One interesting finding is that weather and congestion have a lower impact than we originally thought. The primary feature affecting traffic incident occurrence is previous incidents in the area. In other words, incidents cascade along roadways, causing more incidents in the future. This implication not only affects how we construct our incident models, but also further justifies the problem we are tackling: responding to incidents quickly not only ensures increased chances of saving lives, but possibly reduces secondary factors like congestion. This analysis has value beyond the scope of this specific analysis. It also provides insights for Metro and state roadway planners and engineers who can similarly analyze our results and incorporate improvements in areas identified as problematic, as well as use the information for planning new routes. 


 Figure 3: The dashboard allows planners to see the distribution of past incidents at different times. Courtesy of VISOR group. 

Di Mauro-Nava: How are your findings being used and implemented at the Nashville Fire Department? 

Herndon: The incident prediction models have been integrated into a dashboard that the Fire Department is currently testing. This dashboard is available on GitHub and YouTube. 

This tool will allow management to see what the likely incident distributions are over the county for different time periods, and plan accordingly. A feature that NFD management has expressed particular interest in is the ambulance station exploration tool. This lets users move, remove and add stations and vehicles around the county, and gives them detailed information on how those changes will affect incident response times. This insight can be applied when planning and justifying the need for new stations and new vehicles, taking what traditionally had been knowledge gained through many years of field experience to knowledge gained from the use of this tool. 

We are currently still in the experimentation and exploration phase of the dispatching tools, but once they are complete, management can see how the dispatching recommendations compare to their current strategies, and possibly integrate them to improve response times once they are proven. 


 Figure 4: Planners can also examine the distributions of the past incidents’ severity and types. Courtesy of VISOR group.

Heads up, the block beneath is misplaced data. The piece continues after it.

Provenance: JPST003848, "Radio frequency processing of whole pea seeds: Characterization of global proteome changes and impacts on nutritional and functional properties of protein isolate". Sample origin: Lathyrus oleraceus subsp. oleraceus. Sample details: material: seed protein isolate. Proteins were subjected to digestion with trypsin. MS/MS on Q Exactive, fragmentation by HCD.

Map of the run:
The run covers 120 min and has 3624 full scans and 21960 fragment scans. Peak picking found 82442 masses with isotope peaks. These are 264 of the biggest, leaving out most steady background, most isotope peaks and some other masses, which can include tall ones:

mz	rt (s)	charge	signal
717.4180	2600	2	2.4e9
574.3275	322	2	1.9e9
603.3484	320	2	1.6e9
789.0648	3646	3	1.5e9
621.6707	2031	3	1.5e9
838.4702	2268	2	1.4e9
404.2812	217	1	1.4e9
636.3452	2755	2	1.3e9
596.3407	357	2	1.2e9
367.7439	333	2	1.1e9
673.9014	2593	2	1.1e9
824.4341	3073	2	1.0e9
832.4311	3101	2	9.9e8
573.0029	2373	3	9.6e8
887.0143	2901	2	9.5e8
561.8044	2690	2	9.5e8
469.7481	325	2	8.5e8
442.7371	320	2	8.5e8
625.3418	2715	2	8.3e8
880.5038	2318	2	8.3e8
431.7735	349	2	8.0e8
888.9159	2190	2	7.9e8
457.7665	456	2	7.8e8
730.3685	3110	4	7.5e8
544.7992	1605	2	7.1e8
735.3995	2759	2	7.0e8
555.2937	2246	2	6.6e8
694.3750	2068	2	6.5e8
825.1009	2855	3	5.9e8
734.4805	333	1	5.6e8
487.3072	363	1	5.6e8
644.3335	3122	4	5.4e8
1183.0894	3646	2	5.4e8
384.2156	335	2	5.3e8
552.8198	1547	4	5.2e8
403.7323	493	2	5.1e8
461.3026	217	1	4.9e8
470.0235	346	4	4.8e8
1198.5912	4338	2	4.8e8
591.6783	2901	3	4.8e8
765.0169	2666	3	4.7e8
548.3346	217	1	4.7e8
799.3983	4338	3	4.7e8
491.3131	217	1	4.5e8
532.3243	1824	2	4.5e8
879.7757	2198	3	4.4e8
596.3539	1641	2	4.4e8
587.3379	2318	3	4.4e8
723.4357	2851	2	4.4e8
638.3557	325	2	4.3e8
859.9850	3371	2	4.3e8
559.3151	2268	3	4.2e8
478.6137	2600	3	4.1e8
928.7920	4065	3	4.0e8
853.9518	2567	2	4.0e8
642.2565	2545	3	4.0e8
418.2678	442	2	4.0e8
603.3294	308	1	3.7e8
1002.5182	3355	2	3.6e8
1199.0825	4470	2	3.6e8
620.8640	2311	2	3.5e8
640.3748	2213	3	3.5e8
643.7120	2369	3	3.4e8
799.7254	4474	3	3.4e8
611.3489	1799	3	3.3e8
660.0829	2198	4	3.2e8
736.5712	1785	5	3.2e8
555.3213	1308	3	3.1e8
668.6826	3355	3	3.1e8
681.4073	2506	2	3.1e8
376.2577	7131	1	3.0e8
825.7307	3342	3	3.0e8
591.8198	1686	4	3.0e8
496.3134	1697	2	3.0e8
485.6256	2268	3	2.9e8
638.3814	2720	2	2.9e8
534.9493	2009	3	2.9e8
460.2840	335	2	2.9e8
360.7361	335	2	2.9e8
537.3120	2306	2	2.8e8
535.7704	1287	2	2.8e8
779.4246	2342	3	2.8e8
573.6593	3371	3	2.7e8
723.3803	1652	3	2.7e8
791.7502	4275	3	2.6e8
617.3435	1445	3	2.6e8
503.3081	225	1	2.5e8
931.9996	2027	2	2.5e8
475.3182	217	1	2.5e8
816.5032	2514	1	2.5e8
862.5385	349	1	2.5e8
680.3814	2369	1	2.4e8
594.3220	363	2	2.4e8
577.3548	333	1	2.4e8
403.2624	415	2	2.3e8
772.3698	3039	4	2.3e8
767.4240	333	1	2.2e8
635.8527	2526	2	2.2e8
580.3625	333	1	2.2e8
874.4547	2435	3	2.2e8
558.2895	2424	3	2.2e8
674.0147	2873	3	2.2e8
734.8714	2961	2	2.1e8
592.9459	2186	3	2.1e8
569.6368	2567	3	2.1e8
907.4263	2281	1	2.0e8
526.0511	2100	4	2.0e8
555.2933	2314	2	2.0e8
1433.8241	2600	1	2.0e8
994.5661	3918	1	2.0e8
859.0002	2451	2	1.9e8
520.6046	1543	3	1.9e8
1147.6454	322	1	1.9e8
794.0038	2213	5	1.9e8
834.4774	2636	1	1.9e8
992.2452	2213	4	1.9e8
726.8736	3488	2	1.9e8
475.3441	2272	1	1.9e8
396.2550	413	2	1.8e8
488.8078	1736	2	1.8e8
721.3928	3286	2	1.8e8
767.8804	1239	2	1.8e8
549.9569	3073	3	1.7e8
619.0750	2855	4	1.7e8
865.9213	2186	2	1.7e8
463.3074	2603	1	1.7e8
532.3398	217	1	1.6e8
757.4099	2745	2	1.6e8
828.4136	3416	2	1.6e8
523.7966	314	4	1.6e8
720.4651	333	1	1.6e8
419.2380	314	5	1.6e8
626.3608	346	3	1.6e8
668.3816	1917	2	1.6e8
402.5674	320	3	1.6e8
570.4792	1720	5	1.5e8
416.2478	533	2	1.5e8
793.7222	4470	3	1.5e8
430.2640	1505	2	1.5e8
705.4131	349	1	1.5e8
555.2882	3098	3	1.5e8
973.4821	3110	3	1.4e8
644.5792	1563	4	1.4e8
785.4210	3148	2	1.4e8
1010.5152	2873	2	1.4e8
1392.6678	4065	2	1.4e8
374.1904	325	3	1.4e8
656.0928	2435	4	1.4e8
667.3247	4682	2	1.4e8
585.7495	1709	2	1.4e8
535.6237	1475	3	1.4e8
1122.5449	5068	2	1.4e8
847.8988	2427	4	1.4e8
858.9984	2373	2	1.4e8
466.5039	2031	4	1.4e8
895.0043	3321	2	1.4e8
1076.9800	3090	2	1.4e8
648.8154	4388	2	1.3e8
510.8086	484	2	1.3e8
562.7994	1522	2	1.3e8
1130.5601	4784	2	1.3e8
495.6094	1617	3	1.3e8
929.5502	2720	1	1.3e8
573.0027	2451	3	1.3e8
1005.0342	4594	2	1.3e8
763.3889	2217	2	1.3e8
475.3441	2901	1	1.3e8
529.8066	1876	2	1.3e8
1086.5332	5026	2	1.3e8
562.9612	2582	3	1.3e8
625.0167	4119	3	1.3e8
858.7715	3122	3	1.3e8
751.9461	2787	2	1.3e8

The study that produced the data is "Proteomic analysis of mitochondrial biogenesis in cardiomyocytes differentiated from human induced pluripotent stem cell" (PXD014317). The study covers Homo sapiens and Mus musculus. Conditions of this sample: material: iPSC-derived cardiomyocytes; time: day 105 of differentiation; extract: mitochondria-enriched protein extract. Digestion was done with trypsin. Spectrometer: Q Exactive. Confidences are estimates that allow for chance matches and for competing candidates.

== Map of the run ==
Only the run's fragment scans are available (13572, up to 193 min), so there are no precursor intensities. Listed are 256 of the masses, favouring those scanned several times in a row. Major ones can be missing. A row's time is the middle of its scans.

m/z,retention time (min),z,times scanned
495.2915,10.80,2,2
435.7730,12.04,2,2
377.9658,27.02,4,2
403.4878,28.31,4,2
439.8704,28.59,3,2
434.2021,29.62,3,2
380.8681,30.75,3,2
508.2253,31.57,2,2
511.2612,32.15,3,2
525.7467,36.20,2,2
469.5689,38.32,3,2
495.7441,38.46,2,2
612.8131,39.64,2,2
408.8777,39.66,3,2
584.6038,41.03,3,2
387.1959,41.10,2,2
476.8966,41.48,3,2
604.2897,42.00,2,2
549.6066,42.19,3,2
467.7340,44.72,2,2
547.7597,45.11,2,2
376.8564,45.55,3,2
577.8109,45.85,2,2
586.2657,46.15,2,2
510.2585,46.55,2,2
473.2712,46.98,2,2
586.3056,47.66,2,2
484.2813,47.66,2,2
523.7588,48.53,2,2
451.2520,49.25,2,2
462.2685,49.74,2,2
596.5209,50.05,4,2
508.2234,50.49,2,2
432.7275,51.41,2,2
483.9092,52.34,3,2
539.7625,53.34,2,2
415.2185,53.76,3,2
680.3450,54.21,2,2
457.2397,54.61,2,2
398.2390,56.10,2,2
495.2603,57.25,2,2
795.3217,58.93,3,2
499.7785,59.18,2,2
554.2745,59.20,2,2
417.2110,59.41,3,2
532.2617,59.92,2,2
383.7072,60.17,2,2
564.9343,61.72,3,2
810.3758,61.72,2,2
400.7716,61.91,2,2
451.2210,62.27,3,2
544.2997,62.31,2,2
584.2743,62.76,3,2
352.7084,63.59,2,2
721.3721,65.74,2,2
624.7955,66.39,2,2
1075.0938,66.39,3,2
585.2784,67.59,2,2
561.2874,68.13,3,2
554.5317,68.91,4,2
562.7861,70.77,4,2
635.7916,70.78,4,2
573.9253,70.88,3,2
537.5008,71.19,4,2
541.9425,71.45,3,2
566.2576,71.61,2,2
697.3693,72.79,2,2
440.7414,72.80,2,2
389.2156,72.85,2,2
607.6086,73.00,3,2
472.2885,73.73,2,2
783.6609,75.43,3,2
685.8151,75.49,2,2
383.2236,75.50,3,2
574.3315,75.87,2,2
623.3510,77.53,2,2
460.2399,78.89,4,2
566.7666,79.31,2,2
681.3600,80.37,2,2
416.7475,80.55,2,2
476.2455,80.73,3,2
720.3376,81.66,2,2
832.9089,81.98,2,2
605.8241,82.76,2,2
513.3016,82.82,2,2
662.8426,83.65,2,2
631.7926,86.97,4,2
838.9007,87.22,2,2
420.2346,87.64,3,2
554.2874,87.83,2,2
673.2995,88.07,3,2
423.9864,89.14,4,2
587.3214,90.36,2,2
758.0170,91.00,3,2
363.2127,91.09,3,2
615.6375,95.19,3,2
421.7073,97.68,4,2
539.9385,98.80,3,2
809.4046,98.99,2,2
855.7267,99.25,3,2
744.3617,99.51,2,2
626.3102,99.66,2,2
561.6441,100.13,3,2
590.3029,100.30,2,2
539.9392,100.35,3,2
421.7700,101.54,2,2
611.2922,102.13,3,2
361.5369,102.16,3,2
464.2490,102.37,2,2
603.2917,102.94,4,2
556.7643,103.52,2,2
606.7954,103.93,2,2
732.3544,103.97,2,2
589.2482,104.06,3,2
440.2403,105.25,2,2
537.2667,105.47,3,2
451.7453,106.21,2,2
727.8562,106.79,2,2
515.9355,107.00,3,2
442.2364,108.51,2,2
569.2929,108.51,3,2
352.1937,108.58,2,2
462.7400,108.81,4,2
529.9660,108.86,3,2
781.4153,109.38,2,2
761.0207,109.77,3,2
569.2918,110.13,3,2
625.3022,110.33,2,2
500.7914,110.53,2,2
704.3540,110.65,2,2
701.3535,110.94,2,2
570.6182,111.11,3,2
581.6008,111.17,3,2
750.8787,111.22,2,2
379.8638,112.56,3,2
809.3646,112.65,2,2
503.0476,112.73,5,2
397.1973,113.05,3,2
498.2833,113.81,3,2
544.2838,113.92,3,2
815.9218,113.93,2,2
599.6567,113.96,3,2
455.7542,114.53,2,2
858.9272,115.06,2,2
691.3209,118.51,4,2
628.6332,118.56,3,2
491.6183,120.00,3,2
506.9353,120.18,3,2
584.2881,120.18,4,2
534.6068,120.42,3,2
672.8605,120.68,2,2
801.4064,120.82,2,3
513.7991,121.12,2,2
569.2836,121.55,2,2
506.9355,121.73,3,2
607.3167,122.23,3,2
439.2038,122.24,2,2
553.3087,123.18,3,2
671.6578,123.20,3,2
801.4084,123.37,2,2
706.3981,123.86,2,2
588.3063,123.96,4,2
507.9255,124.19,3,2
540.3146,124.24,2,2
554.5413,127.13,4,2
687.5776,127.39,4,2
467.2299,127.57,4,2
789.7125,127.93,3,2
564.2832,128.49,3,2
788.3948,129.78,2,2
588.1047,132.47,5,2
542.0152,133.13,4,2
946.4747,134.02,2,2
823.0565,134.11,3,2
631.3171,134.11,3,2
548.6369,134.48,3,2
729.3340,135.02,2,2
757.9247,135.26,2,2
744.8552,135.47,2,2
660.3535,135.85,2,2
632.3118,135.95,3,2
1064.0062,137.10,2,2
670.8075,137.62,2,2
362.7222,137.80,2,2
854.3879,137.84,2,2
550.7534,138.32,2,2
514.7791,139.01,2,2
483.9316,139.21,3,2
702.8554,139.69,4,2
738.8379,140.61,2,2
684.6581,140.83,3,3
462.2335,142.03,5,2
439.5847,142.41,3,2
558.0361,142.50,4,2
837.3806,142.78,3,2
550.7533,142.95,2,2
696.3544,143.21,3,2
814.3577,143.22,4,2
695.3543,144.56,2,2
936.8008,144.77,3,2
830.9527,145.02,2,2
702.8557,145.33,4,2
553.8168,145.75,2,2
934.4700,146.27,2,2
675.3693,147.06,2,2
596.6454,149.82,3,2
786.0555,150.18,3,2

Levine: What was the most surprising thing you learned during this process? 

Herndon: Metro has collaborated with Vanderbilt on multiple projects in recent years, including Connected Nashville: A Vision for a Smarter City. We feel that the partnership has been and will continue to be extremely successful. The one thing that stood out in this particular project is just how much pragmatic application this project’s analysis could provide. This project has not only served as a proof of concept, but is now poised to give NFD a tool that can be incorporated into their planning processes and, over time, into their daily operations. 


 Figure 5: Monte-Carlo Tree Search (MCTS) forms the foundation of the dispatching framework. Courtesy of VISOR group.

Levine: Where will this project go from here? 

Dubey: Vanderbilt will continue to work closely with NFD, to gather feedback and provide refinements within the tools to maximize the value for the department. We will also continue to incorporate real-time traffic congestion into the models. We are optimistic that the success of this project could lead to even deeper analytical projects with NFD. Our incident models can also be shared with other departments, such as Planning and Public Works, to help identify the root causes of the incidents and help prevent them in the first place.

Lauren Kinkade is the managing editor for Government Technology magazine. She has a degree in English from the University of California, Berkeley, and more than 15 years’ experience in book and magazine publishing.